If you live, work or shop in Soho or Tribeca, you may have noticed colorful cartoony human figures climbing the poles of parking signs.
Or if you're anything like the guy who watched Pat Smith bolt ine of these two-dimensional, eight-foot-by-eight-inch plywood totems to the polo on Prince Street in less than 60 seconds, you might have even waited for him to finish so you could lock your bike to it.
Such is the fickle fate of public art- especially unauthorized guerilla art put up on the sly- and that's just fine with Smith, 30, a fromer animation director at MTV. "Awesome!" grinned this avid skateboarder, as he jumped back into a Land Rover bungeed with a dozen of the artworks and set off in search of a "nice" pole he'd been "casin" for a while.
Three years from conception to completion, the Columns installation project is Smith's ode to urban life. The cartoonish vertical plaques depict nondescript people huddled one on top of the other- a recurring image in Smith's work. He admits to near-obsession with the idea of human forms conjoining and mutating into larger structures, a theme also reflected in his acclaimed animated short "Drink." "I almost consider this an animation project," he said, noting the "beautiful contrast of line art against the city."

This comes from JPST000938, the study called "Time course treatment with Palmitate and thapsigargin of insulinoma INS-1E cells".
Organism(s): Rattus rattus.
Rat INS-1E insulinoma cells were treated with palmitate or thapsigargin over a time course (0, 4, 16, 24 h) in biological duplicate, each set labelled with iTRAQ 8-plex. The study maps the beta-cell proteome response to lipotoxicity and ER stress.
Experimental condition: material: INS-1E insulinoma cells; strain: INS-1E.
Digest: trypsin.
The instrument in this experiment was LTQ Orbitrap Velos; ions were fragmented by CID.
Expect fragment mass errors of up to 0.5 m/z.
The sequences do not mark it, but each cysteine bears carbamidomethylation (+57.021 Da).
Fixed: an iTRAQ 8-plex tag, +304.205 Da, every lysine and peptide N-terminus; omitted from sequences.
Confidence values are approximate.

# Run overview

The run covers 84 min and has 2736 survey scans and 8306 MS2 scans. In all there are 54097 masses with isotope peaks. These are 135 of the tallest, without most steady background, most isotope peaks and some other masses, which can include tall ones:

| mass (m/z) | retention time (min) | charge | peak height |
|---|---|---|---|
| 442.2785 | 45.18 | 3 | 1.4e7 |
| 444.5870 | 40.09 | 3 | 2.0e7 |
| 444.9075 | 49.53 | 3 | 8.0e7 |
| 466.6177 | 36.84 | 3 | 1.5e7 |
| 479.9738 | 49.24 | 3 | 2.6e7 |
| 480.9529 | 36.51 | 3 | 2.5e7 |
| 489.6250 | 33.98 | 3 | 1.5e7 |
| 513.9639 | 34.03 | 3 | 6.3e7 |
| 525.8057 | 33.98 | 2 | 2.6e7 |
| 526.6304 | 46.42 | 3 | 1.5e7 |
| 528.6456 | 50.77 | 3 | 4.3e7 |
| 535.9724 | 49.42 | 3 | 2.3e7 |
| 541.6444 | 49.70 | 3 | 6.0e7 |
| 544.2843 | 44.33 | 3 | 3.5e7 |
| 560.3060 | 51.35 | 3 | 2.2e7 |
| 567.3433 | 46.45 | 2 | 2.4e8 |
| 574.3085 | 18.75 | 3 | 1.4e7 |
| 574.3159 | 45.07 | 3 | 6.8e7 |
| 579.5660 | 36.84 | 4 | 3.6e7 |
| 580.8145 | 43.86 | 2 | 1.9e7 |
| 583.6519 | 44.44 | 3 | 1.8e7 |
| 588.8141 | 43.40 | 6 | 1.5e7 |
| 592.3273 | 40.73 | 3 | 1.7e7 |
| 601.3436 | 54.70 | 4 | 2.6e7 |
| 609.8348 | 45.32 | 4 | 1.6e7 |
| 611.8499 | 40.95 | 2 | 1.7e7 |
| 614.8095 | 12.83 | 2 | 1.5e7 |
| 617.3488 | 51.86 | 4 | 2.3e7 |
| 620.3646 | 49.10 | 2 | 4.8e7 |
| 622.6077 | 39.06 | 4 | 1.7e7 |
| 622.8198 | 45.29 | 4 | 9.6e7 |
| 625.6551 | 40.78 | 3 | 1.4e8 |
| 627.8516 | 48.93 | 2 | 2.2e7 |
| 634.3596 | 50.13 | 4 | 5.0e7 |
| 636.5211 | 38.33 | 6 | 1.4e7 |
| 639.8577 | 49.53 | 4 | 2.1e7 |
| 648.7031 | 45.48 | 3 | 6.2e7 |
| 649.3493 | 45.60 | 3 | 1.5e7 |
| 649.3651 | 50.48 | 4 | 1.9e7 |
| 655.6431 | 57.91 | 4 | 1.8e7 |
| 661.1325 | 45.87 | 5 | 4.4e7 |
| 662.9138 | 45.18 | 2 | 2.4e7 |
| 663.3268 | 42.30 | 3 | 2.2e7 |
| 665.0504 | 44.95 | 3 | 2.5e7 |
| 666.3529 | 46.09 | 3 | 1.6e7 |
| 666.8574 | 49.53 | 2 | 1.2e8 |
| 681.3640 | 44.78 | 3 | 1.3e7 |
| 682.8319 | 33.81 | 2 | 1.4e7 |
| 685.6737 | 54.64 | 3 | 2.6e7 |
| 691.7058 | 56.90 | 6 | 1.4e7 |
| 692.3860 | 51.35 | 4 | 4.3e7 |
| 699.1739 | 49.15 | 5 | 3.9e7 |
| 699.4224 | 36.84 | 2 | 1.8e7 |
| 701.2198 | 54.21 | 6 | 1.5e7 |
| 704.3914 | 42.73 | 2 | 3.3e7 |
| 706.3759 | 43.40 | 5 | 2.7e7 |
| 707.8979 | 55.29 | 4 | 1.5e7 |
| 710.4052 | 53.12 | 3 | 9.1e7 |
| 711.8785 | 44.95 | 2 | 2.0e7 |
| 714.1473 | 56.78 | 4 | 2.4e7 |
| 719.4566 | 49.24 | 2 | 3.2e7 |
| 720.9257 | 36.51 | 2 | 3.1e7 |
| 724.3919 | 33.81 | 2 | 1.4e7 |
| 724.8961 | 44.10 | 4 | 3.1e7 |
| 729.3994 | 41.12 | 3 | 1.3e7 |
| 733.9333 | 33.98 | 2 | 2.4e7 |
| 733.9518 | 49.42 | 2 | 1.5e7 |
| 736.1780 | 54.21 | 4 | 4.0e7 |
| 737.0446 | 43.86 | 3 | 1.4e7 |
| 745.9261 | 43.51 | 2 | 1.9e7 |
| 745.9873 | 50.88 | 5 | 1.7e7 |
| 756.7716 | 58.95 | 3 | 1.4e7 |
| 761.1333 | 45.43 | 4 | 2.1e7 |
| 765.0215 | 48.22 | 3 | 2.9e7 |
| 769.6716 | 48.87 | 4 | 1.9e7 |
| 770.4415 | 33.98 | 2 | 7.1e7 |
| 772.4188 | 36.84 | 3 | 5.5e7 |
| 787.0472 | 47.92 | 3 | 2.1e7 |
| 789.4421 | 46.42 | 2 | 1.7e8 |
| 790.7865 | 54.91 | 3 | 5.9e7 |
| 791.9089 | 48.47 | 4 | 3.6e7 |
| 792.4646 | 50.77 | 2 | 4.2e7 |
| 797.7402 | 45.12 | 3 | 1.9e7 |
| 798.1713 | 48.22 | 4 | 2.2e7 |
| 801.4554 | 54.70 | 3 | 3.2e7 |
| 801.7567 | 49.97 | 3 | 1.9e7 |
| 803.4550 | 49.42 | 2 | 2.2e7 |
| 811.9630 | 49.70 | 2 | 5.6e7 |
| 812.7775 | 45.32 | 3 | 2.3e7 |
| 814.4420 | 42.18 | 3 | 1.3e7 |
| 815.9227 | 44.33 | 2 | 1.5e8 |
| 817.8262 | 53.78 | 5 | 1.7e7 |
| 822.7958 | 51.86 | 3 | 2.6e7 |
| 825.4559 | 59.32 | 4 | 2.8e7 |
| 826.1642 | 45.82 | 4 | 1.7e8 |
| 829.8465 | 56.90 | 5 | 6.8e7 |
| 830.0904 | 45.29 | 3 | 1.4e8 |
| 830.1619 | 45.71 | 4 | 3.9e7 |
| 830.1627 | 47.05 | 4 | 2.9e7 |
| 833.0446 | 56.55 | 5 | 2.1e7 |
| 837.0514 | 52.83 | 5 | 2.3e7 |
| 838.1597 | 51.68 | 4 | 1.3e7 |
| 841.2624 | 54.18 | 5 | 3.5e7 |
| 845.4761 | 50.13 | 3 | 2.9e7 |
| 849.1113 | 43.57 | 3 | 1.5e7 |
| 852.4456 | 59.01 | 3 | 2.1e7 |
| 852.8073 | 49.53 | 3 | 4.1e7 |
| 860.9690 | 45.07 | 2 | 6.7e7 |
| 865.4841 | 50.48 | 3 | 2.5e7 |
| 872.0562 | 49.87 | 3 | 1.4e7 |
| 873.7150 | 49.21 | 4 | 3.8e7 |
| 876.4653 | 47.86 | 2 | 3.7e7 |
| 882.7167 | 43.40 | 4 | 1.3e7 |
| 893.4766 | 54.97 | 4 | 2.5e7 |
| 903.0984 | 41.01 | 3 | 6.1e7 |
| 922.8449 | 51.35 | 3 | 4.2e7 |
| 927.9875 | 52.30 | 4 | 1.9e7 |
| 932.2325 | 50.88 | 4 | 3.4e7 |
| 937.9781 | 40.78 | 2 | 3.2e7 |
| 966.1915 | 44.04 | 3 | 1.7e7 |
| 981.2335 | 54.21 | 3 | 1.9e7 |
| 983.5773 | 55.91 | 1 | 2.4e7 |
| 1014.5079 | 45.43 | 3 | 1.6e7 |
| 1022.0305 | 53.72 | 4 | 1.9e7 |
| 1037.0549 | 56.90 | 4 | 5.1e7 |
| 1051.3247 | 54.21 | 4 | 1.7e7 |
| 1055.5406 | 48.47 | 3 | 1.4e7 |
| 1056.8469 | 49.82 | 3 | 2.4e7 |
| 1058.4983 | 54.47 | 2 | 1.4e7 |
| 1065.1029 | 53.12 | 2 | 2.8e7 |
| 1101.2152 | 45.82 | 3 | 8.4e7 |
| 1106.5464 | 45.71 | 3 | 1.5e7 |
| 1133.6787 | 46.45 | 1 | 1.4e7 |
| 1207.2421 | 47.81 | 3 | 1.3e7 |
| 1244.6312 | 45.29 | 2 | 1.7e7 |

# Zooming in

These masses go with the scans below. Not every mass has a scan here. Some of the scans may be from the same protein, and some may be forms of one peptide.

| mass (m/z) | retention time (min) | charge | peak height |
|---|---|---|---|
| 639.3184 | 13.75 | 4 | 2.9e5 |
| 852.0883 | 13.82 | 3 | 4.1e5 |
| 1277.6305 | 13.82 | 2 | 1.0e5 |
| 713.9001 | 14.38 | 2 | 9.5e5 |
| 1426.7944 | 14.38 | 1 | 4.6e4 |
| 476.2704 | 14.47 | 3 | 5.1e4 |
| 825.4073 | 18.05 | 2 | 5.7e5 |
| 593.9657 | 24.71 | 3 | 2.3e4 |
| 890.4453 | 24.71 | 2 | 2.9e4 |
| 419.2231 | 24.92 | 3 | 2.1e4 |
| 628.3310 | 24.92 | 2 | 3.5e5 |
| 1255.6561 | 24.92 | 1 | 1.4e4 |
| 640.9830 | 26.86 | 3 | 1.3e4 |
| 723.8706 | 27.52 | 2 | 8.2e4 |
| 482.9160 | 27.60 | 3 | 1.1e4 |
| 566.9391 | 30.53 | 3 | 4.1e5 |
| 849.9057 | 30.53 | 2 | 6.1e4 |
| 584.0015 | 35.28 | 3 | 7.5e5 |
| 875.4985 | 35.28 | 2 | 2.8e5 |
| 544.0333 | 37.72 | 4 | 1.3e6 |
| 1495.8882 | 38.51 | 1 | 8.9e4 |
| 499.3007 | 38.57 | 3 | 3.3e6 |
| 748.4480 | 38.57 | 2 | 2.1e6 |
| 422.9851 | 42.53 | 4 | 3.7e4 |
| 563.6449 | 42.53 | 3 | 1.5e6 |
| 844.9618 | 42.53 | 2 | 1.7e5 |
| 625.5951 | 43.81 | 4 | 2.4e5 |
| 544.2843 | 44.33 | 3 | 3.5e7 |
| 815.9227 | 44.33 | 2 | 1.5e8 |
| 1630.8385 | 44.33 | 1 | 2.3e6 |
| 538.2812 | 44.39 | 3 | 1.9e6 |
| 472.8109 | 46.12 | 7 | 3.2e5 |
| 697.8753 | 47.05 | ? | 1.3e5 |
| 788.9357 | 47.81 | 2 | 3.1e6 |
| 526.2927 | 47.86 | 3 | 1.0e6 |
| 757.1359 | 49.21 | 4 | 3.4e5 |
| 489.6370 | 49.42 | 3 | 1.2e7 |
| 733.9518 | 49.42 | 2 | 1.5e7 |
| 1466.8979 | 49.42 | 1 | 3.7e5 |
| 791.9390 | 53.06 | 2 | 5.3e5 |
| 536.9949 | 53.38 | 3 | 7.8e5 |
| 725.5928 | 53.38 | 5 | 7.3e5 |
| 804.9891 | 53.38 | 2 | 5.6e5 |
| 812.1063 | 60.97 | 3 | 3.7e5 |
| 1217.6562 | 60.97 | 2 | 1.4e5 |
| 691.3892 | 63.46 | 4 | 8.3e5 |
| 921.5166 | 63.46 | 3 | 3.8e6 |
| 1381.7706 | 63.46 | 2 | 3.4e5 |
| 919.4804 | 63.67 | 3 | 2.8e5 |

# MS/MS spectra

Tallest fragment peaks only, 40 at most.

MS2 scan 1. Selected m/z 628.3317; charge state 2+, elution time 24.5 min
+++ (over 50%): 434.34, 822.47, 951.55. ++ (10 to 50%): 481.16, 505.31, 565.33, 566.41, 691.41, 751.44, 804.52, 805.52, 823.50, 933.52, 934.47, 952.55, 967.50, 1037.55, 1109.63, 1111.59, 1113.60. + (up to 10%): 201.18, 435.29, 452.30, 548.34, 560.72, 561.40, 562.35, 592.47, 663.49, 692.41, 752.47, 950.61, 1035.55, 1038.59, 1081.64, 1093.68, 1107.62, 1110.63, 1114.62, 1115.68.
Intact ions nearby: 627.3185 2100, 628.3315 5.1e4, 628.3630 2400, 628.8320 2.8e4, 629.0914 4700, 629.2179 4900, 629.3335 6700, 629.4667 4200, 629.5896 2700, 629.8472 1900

"You should put a price tag next to that," offered a woman sitting outside the Bari Café on Spring Street at 1am last Monday. "I'm gonna put my e-mail on it and take credit," she joked. Smith may never get compensated for the 20 pieces now adroning downtown, but public art gets its own raves. He pointed to a column outside the Tribecca Fim Center: "Christy Turlington's dof peed on that one."